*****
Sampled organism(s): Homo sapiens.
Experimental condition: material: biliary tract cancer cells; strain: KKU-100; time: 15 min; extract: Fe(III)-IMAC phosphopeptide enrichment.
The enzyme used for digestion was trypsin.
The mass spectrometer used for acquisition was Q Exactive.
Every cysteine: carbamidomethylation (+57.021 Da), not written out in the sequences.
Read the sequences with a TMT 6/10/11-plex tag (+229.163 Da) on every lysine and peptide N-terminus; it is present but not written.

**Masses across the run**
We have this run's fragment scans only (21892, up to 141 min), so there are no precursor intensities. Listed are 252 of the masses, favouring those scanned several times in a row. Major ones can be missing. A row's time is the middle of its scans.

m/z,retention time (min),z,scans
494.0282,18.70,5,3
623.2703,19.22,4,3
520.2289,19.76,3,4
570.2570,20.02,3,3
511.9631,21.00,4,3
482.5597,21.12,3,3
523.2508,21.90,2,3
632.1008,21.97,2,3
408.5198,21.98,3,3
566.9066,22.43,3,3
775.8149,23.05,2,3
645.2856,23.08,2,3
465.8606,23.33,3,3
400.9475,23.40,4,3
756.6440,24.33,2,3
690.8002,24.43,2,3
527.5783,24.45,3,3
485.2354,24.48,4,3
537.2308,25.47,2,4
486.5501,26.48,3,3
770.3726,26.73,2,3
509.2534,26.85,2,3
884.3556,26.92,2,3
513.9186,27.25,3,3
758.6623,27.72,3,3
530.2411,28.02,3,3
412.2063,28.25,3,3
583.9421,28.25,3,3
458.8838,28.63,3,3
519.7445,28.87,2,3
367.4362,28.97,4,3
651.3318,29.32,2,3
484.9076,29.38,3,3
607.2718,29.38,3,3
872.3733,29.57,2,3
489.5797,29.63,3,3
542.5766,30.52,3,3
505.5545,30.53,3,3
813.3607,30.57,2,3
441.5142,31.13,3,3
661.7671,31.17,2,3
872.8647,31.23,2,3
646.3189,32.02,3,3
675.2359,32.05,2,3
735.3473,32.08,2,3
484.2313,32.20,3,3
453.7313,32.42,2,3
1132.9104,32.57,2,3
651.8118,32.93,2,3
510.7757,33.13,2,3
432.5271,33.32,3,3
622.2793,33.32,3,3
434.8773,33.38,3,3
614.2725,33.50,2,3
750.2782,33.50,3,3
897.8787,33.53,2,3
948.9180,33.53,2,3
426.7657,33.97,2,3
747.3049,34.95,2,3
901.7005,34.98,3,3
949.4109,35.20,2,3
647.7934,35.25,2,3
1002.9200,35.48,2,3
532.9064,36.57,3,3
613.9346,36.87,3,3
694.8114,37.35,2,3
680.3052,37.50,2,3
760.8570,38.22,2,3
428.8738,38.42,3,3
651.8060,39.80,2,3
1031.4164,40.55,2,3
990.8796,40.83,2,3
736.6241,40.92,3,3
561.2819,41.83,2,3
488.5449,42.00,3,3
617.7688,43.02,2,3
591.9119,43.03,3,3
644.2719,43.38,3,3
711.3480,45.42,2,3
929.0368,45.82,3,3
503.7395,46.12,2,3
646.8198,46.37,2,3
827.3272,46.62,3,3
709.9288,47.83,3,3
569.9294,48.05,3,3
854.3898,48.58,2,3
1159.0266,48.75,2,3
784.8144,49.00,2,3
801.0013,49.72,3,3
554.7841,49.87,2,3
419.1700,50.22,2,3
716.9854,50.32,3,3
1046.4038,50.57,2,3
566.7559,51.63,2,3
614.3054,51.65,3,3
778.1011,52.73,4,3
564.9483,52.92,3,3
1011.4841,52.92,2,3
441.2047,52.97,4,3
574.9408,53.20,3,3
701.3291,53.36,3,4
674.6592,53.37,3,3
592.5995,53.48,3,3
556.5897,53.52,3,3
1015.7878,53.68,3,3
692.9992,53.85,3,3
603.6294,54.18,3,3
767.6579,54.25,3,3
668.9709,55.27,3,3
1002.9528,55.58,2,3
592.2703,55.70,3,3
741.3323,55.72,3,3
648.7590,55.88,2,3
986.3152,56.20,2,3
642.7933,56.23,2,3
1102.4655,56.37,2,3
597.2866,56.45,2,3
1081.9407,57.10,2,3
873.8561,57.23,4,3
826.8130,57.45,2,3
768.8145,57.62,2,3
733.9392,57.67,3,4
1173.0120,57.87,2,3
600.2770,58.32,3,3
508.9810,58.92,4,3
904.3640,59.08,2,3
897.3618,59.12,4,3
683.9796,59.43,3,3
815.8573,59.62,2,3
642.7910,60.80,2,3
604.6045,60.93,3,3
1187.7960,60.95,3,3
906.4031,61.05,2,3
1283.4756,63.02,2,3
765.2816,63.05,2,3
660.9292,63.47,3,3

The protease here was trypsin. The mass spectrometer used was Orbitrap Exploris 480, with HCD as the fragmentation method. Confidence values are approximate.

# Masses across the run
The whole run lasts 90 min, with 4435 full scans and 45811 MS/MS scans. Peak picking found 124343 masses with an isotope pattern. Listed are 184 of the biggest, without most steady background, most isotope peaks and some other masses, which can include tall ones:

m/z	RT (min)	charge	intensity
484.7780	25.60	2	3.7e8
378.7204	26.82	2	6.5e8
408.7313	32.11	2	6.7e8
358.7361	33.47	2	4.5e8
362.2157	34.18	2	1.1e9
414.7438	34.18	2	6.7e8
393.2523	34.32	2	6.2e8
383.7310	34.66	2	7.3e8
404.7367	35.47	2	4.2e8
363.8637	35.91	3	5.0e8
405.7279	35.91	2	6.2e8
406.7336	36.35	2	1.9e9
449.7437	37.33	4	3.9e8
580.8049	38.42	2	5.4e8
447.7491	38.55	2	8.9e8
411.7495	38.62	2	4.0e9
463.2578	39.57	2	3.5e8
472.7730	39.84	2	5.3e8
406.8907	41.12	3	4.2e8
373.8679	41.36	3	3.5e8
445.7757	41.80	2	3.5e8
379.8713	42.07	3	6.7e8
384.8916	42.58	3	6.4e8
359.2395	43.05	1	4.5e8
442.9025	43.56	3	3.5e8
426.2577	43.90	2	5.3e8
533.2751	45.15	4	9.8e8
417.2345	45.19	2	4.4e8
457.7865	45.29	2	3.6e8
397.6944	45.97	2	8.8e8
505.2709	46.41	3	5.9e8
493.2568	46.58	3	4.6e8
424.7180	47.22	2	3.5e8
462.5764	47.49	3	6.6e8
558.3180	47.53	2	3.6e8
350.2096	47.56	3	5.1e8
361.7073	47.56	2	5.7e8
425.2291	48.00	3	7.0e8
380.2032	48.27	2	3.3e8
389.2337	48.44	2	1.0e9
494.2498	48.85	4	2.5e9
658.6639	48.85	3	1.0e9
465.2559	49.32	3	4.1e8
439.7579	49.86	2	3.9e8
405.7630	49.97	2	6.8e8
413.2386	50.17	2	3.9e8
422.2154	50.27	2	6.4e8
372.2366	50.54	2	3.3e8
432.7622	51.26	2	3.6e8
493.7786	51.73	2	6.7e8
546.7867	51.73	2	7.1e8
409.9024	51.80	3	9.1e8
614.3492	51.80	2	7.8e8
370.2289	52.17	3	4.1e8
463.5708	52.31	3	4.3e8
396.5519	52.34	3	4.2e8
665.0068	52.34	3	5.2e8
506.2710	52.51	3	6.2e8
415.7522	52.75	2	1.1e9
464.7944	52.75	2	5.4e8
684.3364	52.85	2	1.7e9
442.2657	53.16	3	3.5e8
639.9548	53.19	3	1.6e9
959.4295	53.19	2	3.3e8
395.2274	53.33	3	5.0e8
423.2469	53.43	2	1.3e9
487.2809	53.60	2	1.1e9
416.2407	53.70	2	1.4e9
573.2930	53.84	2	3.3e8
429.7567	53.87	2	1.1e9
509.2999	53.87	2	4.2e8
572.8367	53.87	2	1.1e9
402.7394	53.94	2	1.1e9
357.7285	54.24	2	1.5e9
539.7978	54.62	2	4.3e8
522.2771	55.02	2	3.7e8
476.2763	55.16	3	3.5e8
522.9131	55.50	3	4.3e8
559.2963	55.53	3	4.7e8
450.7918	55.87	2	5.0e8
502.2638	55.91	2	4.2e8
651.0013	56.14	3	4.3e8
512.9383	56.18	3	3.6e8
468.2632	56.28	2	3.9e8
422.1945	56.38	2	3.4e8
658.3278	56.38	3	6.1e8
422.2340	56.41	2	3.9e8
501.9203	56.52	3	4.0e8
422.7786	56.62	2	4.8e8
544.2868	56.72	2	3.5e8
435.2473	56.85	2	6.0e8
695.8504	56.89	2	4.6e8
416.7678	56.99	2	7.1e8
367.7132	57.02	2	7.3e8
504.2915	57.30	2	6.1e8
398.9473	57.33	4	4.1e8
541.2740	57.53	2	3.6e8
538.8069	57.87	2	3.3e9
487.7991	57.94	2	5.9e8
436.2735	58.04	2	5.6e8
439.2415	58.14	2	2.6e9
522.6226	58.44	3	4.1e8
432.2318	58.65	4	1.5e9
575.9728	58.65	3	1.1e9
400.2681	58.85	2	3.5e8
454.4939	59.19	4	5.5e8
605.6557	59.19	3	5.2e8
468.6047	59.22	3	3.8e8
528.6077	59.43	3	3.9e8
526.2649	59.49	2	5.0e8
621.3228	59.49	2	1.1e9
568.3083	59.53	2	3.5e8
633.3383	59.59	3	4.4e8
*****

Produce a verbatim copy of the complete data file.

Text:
Sampled organism(s): Homo sapiens.
Experimental condition: material: biliary tract cancer cells; strain: KKU-100; time: 15 min; extract: Fe(III)-IMAC phosphopeptide enrichment.
The enzyme used for digestion was trypsin.
The mass spectrometer used for acquisition was Q Exactive.
Every cysteine: carbamidomethylation (+57.021 Da), not written out in the sequences.
Read the sequences with a TMT 6/10/11-plex tag (+229.163 Da) on every lysine and peptide N-terminus; it is present but not written.

**Masses across the run**
We have this run's fragment scans only (21892, up to 141 min), so there are no precursor intensities. Listed are 252 of the masses, favouring those scanned several times in a row. Major ones can be missing. A row's time is the middle of its scans.

m/z,retention time (min),z,scans
494.0282,18.70,5,3
623.2703,19.22,4,3
520.2289,19.76,3,4
570.2570,20.02,3,3
511.9631,21.00,4,3
482.5597,21.12,3,3
523.2508,21.90,2,3
632.1008,21.97,2,3
408.5198,21.98,3,3
566.9066,22.43,3,3
775.8149,23.05,2,3
645.2856,23.08,2,3
465.8606,23.33,3,3
400.9475,23.40,4,3
756.6440,24.33,2,3
690.8002,24.43,2,3
527.5783,24.45,3,3
485.2354,24.48,4,3
537.2308,25.47,2,4
486.5501,26.48,3,3
770.3726,26.73,2,3
509.2534,26.85,2,3
884.3556,26.92,2,3
513.9186,27.25,3,3
758.6623,27.72,3,3
530.2411,28.02,3,3
412.2063,28.25,3,3
583.9421,28.25,3,3
458.8838,28.63,3,3
519.7445,28.87,2,3
367.4362,28.97,4,3
651.3318,29.32,2,3
484.9076,29.38,3,3
607.2718,29.38,3,3
872.3733,29.57,2,3
489.5797,29.63,3,3
542.5766,30.52,3,3
505.5545,30.53,3,3
813.3607,30.57,2,3
441.5142,31.13,3,3
661.7671,31.17,2,3
872.8647,31.23,2,3
646.3189,32.02,3,3
675.2359,32.05,2,3
735.3473,32.08,2,3
484.2313,32.20,3,3
453.7313,32.42,2,3
1132.9104,32.57,2,3
651.8118,32.93,2,3
510.7757,33.13,2,3
432.5271,33.32,3,3
622.2793,33.32,3,3
434.8773,33.38,3,3
614.2725,33.50,2,3
750.2782,33.50,3,3
897.8787,33.53,2,3
948.9180,33.53,2,3
426.7657,33.97,2,3
747.3049,34.95,2,3
901.7005,34.98,3,3
949.4109,35.20,2,3
647.7934,35.25,2,3
1002.9200,35.48,2,3
532.9064,36.57,3,3
613.9346,36.87,3,3
694.8114,37.35,2,3
680.3052,37.50,2,3
760.8570,38.22,2,3
428.8738,38.42,3,3
651.8060,39.80,2,3
1031.4164,40.55,2,3
990.8796,40.83,2,3
736.6241,40.92,3,3
561.2819,41.83,2,3
488.5449,42.00,3,3
617.7688,43.02,2,3
591.9119,43.03,3,3
644.2719,43.38,3,3
711.3480,45.42,2,3
929.0368,45.82,3,3
503.7395,46.12,2,3
646.8198,46.37,2,3
827.3272,46.62,3,3
709.9288,47.83,3,3
569.9294,48.05,3,3
854.3898,48.58,2,3
1159.0266,48.75,2,3
784.8144,49.00,2,3
801.0013,49.72,3,3
554.7841,49.87,2,3
419.1700,50.22,2,3
716.9854,50.32,3,3
1046.4038,50.57,2,3
566.7559,51.63,2,3
614.3054,51.65,3,3
778.1011,52.73,4,3
564.9483,52.92,3,3
1011.4841,52.92,2,3
441.2047,52.97,4,3
574.9408,53.20,3,3
701.3291,53.36,3,4
674.6592,53.37,3,3
592.5995,53.48,3,3
556.5897,53.52,3,3
1015.7878,53.68,3,3
692.9992,53.85,3,3
603.6294,54.18,3,3
767.6579,54.25,3,3
668.9709,55.27,3,3
1002.9528,55.58,2,3
592.2703,55.70,3,3
741.3323,55.72,3,3
648.7590,55.88,2,3
986.3152,56.20,2,3
642.7933,56.23,2,3
1102.4655,56.37,2,3
597.2866,56.45,2,3
1081.9407,57.10,2,3
873.8561,57.23,4,3
826.8130,57.45,2,3
768.8145,57.62,2,3
733.9392,57.67,3,4
1173.0120,57.87,2,3
600.2770,58.32,3,3
508.9810,58.92,4,3
904.3640,59.08,2,3
897.3618,59.12,4,3
683.9796,59.43,3,3
815.8573,59.62,2,3
642.7910,60.80,2,3
604.6045,60.93,3,3
1187.7960,60.95,3,3
906.4031,61.05,2,3
1283.4756,63.02,2,3
765.2816,63.05,2,3
660.9292,63.47,3,3

The protease here was trypsin. The mass spectrometer used was Orbitrap Exploris 480, with HCD as the fragmentation method. Confidence values are approximate.

# Masses across the run
The whole run lasts 90 min, with 4435 full scans and 45811 MS/MS scans. Peak picking found 124343 masses with an isotope pattern. Listed are 184 of the biggest, without most steady background, most isotope peaks and some other masses, which can include tall ones:

m/z	RT (min)	charge	intensity
484.7780	25.60	2	3.7e8
378.7204	26.82	2	6.5e8
408.7313	32.11	2	6.7e8
358.7361	33.47	2	4.5e8
362.2157	34.18	2	1.1e9
414.7438	34.18	2	6.7e8
393.2523	34.32	2	6.2e8
383.7310	34.66	2	7.3e8
404.7367	35.47	2	4.2e8
363.8637	35.91	3	5.0e8
405.7279	35.91	2	6.2e8
406.7336	36.35	2	1.9e9
449.7437	37.33	4	3.9e8
580.8049	38.42	2	5.4e8
447.7491	38.55	2	8.9e8
411.7495	38.62	2	4.0e9
463.2578	39.57	2	3.5e8
472.7730	39.84	2	5.3e8
406.8907	41.12	3	4.2e8
373.8679	41.36	3	3.5e8
445.7757	41.80	2	3.5e8
379.8713	42.07	3	6.7e8
384.8916	42.58	3	6.4e8
359.2395	43.05	1	4.5e8
442.9025	43.56	3	3.5e8
426.2577	43.90	2	5.3e8
533.2751	45.15	4	9.8e8
417.2345	45.19	2	4.4e8
457.7865	45.29	2	3.6e8
397.6944	45.97	2	8.8e8
505.2709	46.41	3	5.9e8
493.2568	46.58	3	4.6e8
424.7180	47.22	2	3.5e8
462.5764	47.49	3	6.6e8
558.3180	47.53	2	3.6e8
350.2096	47.56	3	5.1e8
361.7073	47.56	2	5.7e8
425.2291	48.00	3	7.0e8
380.2032	48.27	2	3.3e8
389.2337	48.44	2	1.0e9
494.2498	48.85	4	2.5e9
658.6639	48.85	3	1.0e9
465.2559	49.32	3	4.1e8
439.7579	49.86	2	3.9e8
405.7630	49.97	2	6.8e8
413.2386	50.17	2	3.9e8
422.2154	50.27	2	6.4e8
372.2366	50.54	2	3.3e8
432.7622	51.26	2	3.6e8
493.7786	51.73	2	6.7e8
546.7867	51.73	2	7.1e8
409.9024	51.80	3	9.1e8
614.3492	51.80	2	7.8e8
370.2289	52.17	3	4.1e8
463.5708	52.31	3	4.3e8
396.5519	52.34	3	4.2e8
665.0068	52.34	3	5.2e8
506.2710	52.51	3	6.2e8
415.7522	52.75	2	1.1e9
464.7944	52.75	2	5.4e8
684.3364	52.85	2	1.7e9
442.2657	53.16	3	3.5e8
639.9548	53.19	3	1.6e9
959.4295	53.19	2	3.3e8
395.2274	53.33	3	5.0e8
423.2469	53.43	2	1.3e9
487.2809	53.60	2	1.1e9
416.2407	53.70	2	1.4e9
573.2930	53.84	2	3.3e8
429.7567	53.87	2	1.1e9
509.2999	53.87	2	4.2e8
572.8367	53.87	2	1.1e9
402.7394	53.94	2	1.1e9
357.7285	54.24	2	1.5e9
539.7978	54.62	2	4.3e8
522.2771	55.02	2	3.7e8
476.2763	55.16	3	3.5e8
522.9131	55.50	3	4.3e8
559.2963	55.53	3	4.7e8
450.7918	55.87	2	5.0e8
502.2638	55.91	2	4.2e8
651.0013	56.14	3	4.3e8
512.9383	56.18	3	3.6e8
468.2632	56.28	2	3.9e8
422.1945	56.38	2	3.4e8
658.3278	56.38	3	6.1e8
422.2340	56.41	2	3.9e8
501.9203	56.52	3	4.0e8
422.7786	56.62	2	4.8e8
544.2868	56.72	2	3.5e8
435.2473	56.85	2	6.0e8
695.8504	56.89	2	4.6e8
416.7678	56.99	2	7.1e8
367.7132	57.02	2	7.3e8
504.2915	57.30	2	6.1e8
398.9473	57.33	4	4.1e8
541.2740	57.53	2	3.6e8
538.8069	57.87	2	3.3e9
487.7991	57.94	2	5.9e8
436.2735	58.04	2	5.6e8
439.2415	58.14	2	2.6e9
522.6226	58.44	3	4.1e8
432.2318	58.65	4	1.5e9
575.9728	58.65	3	1.1e9
400.2681	58.85	2	3.5e8
454.4939	59.19	4	5.5e8
605.6557	59.19	3	5.2e8
468.6047	59.22	3	3.8e8
528.6077	59.43	3	3.9e8
526.2649	59.49	2	5.0e8
621.3228	59.49	2	1.1e9
568.3083	59.53	2	3.5e8
633.3383	59.59	3	4.4e8